For both lighting and scenery, theatrical design as we know and experience it is fairly young. What we consider modern set design is only about 80 years old, and how we control light in the theater is only 40-45 years old. Humans were literally pulling all of the levers for stage lighting until about 1975, when A Chorus Line used computer-controlled lighting on Broadway for the first time. And only since the latter half of the century have we been able to really shape light, direct it, and manage the heat it produces, and that’s all thanks to advances in technology. Now that we can manage heat, we can use a wider variance of color-changing devices and other media, which further allow us designers to sculpt the show and the experience an audience receives. For reference, it’s 2020, and only recently has LED technology become good enough for our eyes onstage. Prior to recent innovations in the last five to seven years, LED technology wasn’t quite up to the standard needed to make it a widely viable source.
In the 1950s, it was still mostly white light with limited color options – if the stage was lit and the audience could see, it was all good. I’m sure designers have been trying to change the color of light forever. I mean, how could they not. At this time, the electric light was the only tool they had, so there was a huge focus on bright costumes, makeup and scenery. Kiss Me Kate and other shows from this era were all created with this environment in mind. Jo Mielziner was one of the great scenographers of the 20th century. He happened to be painterly and created renderings with watercolor, depicting the qualities of light he hoped would envelope the environment. While this visual language met the needs of the time and in some ways may still be appropriate, the technology we use today has of course changed. I must point out, that the technological innovation of computer-controlled dimming and programmability drastically changed the way lighting could be realized onstage. Prior to these innovations, there were live humans pulling levers and patching cables live during every performance. The designer had to work within the limitation of live manpower.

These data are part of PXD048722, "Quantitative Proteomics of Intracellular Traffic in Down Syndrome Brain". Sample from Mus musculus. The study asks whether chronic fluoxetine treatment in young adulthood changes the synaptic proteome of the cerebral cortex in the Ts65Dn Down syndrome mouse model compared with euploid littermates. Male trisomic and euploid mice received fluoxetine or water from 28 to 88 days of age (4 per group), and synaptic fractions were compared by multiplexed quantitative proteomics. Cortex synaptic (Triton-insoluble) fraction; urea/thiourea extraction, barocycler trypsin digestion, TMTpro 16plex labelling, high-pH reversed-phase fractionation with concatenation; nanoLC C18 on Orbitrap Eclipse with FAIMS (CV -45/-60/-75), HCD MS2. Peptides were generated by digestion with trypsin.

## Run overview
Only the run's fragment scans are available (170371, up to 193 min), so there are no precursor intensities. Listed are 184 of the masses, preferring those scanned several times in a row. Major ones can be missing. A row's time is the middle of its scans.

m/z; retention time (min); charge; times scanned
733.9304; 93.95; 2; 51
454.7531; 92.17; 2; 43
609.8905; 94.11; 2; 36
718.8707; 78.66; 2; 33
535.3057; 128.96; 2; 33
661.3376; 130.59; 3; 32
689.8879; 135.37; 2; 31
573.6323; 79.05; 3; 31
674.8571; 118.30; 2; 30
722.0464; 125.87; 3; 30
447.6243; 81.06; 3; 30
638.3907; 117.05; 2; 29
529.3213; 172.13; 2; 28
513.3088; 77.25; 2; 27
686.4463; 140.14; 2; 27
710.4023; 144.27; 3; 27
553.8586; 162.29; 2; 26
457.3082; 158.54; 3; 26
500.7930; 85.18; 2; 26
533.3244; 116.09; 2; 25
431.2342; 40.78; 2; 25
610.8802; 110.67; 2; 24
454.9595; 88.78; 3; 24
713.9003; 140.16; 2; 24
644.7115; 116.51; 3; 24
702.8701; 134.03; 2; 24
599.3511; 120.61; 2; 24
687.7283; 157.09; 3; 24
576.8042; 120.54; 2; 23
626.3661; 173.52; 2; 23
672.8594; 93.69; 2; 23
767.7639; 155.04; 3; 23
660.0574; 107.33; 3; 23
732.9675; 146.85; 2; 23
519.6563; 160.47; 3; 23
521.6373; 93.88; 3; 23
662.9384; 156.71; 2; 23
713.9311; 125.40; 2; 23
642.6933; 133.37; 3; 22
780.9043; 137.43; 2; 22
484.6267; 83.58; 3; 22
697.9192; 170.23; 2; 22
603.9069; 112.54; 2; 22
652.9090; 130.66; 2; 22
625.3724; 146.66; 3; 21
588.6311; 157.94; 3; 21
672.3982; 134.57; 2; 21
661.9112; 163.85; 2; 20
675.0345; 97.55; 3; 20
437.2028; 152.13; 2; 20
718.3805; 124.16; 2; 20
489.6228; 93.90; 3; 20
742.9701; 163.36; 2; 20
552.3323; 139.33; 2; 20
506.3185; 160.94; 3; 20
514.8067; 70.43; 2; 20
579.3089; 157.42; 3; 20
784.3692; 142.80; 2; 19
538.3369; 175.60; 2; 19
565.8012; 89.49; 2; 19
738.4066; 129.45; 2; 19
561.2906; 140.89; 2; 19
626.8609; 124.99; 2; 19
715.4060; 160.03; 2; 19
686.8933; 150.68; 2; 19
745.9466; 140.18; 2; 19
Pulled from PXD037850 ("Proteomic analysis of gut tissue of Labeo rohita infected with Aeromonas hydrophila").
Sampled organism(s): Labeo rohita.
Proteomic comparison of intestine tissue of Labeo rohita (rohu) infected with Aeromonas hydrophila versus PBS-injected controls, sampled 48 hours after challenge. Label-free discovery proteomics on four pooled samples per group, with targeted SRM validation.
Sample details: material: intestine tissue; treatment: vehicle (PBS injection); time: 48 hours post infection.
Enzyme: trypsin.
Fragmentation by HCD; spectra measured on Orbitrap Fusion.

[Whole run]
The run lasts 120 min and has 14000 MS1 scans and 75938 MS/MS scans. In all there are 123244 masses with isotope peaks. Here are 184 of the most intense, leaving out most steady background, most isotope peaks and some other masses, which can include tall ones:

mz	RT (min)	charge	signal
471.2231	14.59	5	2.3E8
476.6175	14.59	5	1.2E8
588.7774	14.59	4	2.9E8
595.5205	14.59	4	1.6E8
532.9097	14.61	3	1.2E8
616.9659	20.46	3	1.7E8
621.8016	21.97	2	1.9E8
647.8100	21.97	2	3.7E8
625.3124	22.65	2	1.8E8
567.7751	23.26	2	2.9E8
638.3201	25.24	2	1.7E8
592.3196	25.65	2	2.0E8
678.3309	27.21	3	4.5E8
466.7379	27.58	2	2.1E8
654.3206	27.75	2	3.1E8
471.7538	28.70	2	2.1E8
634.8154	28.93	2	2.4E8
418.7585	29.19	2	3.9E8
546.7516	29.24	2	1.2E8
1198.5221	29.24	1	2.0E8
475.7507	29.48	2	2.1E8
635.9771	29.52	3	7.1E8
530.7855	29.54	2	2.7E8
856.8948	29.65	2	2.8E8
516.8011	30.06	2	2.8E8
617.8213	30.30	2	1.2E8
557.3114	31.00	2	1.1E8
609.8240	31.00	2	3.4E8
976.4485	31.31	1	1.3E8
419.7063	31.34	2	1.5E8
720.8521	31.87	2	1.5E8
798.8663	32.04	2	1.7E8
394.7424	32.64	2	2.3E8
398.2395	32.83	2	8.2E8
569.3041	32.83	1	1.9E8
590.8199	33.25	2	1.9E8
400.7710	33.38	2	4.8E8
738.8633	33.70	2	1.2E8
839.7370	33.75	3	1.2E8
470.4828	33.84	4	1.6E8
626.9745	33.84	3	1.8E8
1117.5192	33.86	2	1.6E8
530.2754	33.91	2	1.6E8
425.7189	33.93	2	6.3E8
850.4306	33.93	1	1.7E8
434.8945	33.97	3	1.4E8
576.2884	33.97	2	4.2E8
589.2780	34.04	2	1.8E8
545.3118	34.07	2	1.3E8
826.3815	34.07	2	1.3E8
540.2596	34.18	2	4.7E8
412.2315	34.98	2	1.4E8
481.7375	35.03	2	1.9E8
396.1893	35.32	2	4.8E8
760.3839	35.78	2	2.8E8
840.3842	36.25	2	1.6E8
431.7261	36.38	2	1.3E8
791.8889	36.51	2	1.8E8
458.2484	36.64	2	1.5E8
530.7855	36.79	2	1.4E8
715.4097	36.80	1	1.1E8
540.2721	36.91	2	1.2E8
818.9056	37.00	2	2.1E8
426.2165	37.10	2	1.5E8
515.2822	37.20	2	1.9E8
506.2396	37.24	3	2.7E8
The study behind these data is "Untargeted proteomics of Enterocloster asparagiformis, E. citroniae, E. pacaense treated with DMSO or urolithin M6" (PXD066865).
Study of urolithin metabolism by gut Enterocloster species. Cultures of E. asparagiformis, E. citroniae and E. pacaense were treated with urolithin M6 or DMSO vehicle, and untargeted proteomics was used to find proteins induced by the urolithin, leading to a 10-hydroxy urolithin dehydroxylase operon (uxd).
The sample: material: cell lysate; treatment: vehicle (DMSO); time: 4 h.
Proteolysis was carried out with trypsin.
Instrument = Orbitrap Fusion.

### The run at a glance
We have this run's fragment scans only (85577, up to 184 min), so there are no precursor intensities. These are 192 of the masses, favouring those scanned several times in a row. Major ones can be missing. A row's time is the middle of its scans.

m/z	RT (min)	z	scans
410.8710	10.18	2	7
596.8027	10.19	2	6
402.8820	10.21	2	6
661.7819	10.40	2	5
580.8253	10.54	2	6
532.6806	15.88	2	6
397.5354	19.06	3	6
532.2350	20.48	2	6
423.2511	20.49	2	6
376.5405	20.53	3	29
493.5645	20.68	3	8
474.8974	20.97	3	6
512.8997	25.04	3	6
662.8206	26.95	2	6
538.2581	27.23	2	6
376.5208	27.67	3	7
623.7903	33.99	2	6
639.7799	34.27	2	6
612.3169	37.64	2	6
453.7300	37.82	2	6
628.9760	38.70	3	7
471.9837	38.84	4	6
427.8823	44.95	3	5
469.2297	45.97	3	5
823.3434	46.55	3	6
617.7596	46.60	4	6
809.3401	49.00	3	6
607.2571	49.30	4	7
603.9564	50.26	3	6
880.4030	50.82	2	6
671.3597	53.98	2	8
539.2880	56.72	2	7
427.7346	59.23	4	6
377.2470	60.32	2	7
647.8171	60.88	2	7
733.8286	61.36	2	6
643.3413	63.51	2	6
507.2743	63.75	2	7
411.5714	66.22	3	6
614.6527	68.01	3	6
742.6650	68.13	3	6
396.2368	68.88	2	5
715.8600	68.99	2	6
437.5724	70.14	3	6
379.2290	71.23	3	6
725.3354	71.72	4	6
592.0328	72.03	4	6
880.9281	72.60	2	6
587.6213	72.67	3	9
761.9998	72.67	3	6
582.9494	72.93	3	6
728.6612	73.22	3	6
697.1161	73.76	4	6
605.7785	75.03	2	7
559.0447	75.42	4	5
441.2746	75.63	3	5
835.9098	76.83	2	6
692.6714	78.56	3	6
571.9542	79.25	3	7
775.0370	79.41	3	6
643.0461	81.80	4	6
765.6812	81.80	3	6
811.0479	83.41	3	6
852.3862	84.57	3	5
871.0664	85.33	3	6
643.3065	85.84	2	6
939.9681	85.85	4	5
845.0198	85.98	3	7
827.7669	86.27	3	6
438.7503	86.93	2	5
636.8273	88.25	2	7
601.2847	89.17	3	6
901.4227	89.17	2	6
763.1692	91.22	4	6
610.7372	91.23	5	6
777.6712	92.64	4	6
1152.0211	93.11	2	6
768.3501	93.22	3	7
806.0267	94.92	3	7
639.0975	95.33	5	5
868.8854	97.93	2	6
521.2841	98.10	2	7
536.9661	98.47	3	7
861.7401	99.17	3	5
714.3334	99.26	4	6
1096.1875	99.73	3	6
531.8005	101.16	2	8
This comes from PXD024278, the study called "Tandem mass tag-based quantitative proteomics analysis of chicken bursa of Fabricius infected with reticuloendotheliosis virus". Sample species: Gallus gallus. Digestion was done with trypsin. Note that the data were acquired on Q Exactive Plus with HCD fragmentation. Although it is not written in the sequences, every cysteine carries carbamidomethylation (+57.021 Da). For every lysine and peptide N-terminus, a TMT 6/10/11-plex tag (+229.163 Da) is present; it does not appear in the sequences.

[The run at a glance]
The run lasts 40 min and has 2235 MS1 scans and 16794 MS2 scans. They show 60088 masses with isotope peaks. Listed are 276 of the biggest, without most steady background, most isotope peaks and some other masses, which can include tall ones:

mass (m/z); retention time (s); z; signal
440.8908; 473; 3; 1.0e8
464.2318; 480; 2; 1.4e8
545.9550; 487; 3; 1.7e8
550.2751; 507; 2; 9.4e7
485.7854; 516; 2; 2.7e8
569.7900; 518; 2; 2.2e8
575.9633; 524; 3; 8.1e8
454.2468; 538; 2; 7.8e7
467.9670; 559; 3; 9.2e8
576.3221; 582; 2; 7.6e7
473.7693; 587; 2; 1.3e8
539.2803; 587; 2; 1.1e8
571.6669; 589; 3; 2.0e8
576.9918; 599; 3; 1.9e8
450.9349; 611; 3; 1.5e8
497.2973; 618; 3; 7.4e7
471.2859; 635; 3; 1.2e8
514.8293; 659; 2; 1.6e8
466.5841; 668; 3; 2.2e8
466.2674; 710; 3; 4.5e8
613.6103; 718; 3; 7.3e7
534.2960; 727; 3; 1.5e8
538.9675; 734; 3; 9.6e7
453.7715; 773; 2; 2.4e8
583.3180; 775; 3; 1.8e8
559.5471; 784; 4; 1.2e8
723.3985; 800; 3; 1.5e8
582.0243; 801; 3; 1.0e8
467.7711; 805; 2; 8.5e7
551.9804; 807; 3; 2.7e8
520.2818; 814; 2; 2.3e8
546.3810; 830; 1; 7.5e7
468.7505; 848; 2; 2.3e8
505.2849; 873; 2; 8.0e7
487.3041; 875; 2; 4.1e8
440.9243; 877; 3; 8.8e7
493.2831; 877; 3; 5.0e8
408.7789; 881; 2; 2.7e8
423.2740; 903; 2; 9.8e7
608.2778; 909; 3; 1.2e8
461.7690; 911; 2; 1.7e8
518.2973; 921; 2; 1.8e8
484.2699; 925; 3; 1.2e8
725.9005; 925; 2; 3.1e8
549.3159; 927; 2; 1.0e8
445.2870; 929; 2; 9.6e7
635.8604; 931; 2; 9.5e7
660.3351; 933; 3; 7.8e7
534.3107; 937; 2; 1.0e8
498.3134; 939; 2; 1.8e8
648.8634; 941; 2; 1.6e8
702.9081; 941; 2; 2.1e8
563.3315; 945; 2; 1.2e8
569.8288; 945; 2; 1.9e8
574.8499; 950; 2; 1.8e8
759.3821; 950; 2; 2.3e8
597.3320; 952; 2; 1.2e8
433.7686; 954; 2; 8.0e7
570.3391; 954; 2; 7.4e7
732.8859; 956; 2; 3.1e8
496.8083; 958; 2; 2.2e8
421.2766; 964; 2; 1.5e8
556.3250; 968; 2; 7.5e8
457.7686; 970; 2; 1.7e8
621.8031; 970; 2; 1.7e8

If you think about films or stage productions from the Golden Era [between the end of silent films to the 1960s], many of them are escapist. They’re big and flashy and in a lot of ways that’s what the audience needed. The colors, costumes and stage designs of these productions all helped create an escape from day-to-day reality. Going to the theater, Lawrence would most likely have watched performances along these lines.
Design is essential to creating an atmosphere and transporting the audience into a whole new world. In examining Jacob Lawrence’s "Makeup" (1952), what visual details stood out to you? How do they connect to the history of theater and theatrical design?
I’m immediately struck by the fact that Makeup is both bright and that I get a strong sense of darkness. The colors are so bright and bold, and yet something seems foreboding about the four people in silhouette in the back. Even as a semi-abstract work, I get a sense of mystery from the closeness of the figures.
This painting is a great example of asking how do you know what you want with lighting? There’s no blending going on – almost the entire piece seems color blocked – but it still presents a united scene. There is an intangible quality here where even amid the bright colors Lawrence creates an atmosphere. This could be a great reference for my design students.
Part of the illusion of theater is stage makeup, a subject which Lawrence’s work explores in its intimate look at a packed dressing room. How do costumes and makeup play into the design of a performance?